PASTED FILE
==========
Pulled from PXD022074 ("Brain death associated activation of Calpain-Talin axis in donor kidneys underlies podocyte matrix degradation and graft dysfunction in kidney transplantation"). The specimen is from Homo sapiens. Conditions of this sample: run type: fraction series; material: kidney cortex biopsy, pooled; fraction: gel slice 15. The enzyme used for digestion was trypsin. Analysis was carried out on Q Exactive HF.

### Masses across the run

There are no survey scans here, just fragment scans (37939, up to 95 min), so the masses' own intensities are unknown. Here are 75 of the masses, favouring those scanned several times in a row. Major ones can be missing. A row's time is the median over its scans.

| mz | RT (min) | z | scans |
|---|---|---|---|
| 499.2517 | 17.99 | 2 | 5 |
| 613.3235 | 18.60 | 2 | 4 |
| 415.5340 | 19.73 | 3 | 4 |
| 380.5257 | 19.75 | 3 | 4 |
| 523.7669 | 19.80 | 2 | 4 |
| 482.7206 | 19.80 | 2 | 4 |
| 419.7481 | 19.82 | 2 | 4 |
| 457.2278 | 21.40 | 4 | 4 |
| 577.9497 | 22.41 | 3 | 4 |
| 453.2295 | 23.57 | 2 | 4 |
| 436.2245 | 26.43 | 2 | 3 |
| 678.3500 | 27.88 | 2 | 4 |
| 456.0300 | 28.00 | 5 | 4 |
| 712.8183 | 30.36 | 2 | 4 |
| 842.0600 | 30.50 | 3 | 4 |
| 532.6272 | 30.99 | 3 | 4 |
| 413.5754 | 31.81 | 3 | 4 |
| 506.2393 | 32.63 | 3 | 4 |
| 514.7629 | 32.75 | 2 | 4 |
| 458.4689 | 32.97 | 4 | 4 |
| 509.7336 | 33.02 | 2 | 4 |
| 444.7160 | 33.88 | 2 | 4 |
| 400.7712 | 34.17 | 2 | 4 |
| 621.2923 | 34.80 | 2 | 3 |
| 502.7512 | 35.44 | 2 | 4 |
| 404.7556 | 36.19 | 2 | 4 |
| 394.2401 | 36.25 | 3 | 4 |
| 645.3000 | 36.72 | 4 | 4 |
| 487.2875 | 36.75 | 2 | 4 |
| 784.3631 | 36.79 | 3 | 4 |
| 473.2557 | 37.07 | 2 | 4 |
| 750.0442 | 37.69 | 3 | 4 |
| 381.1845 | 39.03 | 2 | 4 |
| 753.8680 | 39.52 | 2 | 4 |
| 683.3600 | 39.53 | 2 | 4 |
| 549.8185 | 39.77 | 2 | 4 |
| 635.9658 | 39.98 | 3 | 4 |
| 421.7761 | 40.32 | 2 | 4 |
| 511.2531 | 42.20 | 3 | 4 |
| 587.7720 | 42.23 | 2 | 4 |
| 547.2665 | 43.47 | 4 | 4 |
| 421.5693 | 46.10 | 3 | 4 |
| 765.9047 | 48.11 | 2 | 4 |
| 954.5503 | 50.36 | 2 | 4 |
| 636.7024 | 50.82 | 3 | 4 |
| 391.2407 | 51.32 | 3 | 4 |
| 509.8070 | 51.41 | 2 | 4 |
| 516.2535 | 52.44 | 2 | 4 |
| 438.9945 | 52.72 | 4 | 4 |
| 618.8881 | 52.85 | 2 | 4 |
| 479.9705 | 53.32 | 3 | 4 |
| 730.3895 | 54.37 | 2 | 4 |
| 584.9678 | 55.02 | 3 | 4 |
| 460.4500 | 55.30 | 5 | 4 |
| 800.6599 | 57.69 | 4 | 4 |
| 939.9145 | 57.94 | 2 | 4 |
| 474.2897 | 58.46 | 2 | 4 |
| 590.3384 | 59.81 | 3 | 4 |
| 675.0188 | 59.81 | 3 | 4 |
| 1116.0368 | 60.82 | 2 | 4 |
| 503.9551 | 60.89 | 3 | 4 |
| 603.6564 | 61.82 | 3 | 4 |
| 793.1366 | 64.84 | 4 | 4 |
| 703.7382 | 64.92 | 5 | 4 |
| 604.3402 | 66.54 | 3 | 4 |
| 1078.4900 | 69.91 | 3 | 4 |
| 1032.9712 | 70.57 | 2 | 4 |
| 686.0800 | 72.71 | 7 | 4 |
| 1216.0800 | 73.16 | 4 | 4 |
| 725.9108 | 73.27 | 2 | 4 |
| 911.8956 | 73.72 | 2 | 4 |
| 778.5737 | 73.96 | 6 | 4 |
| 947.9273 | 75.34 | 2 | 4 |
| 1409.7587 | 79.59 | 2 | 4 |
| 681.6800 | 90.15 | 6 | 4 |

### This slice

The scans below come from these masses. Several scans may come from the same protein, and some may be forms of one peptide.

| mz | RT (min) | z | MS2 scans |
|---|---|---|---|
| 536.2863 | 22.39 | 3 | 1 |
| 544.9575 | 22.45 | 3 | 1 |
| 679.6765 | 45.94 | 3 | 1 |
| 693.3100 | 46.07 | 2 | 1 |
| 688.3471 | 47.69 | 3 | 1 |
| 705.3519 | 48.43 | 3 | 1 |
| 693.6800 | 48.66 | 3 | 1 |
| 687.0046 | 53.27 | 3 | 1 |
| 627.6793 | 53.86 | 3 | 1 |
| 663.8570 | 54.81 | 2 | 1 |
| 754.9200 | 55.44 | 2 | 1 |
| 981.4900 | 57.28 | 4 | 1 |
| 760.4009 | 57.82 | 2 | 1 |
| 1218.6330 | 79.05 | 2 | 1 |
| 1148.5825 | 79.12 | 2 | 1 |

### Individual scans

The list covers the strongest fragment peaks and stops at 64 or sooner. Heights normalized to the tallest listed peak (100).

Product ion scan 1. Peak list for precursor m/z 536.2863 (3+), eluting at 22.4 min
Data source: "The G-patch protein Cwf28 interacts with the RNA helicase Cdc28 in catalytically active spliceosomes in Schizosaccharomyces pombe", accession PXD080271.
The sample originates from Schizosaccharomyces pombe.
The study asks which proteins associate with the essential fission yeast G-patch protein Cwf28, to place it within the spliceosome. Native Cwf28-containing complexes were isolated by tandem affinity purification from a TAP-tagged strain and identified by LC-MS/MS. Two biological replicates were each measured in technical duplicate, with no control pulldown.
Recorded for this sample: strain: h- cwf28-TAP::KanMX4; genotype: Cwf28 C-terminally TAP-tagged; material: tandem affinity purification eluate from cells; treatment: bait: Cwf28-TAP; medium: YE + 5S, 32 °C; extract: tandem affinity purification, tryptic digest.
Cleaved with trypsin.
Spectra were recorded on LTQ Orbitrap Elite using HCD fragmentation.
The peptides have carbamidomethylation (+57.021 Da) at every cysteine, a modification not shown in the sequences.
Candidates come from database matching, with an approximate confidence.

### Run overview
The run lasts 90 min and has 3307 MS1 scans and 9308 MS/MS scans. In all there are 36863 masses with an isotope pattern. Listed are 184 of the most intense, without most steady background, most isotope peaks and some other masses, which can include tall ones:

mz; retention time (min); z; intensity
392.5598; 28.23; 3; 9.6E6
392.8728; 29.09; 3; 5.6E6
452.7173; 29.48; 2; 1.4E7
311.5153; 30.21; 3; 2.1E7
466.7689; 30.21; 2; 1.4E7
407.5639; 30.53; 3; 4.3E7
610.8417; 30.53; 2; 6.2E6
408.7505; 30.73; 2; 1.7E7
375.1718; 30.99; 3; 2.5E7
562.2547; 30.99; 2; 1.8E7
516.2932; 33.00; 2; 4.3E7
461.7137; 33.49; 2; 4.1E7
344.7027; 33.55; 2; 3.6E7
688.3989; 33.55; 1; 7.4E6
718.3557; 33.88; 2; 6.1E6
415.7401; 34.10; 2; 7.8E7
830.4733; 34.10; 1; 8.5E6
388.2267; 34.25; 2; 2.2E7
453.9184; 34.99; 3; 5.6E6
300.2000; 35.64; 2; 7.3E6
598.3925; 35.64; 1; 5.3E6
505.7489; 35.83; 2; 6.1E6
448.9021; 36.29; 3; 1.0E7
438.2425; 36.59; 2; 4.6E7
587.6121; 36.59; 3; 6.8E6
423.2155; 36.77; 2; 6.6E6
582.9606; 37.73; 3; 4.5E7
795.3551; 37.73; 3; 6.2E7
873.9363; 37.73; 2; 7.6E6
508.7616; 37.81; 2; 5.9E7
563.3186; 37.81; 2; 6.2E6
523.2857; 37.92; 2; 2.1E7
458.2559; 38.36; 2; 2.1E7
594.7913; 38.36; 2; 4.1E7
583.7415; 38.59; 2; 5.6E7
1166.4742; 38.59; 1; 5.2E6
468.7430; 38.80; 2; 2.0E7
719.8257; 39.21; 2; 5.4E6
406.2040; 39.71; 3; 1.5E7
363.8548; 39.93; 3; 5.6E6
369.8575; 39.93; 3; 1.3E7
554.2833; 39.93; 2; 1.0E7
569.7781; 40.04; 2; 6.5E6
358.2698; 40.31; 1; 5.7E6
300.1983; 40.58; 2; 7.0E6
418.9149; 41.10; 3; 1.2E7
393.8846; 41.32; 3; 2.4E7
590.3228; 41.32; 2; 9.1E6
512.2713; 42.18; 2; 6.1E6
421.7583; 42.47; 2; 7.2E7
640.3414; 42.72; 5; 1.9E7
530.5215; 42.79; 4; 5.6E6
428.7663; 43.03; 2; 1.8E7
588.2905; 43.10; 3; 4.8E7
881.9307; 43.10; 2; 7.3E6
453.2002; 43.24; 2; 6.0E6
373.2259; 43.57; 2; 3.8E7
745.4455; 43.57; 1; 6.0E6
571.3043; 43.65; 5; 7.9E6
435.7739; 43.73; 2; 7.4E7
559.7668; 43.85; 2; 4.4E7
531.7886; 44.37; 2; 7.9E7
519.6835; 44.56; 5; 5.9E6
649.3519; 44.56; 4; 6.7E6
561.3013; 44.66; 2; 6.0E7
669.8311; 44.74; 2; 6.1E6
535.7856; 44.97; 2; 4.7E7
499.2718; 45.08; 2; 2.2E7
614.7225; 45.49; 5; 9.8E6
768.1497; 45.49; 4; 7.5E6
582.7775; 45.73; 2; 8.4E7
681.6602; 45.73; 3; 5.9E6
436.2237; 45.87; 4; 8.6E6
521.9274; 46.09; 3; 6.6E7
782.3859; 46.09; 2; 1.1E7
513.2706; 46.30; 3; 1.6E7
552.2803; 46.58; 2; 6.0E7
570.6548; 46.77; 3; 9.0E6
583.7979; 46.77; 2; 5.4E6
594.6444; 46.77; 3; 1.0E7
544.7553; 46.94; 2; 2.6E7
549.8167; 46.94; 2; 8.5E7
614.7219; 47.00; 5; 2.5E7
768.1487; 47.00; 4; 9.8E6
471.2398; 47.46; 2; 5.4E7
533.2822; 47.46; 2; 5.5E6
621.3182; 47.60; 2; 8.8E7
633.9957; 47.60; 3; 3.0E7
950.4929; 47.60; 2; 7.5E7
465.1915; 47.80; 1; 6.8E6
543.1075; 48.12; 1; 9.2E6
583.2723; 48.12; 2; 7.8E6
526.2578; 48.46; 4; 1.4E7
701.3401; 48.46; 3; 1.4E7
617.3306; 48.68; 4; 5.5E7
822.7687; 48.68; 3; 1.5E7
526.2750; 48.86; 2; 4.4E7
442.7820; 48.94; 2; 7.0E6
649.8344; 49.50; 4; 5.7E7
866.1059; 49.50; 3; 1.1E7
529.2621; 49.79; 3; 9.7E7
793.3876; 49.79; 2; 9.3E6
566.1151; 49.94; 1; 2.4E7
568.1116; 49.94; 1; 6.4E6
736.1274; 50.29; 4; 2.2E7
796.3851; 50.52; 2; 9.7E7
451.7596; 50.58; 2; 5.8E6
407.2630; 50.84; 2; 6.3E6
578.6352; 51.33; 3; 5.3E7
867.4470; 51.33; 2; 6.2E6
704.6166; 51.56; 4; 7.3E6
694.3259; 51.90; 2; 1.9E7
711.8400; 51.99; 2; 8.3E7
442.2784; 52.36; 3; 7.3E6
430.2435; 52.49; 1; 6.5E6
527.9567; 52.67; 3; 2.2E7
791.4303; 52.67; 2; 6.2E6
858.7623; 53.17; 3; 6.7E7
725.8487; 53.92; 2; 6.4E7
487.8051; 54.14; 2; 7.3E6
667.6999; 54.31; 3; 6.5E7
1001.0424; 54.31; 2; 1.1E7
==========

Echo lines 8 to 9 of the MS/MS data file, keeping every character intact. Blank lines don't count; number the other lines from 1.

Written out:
| 415.5340 | 19.73 | 3 | 4 |
| 380.5257 | 19.75 | 3 | 4 |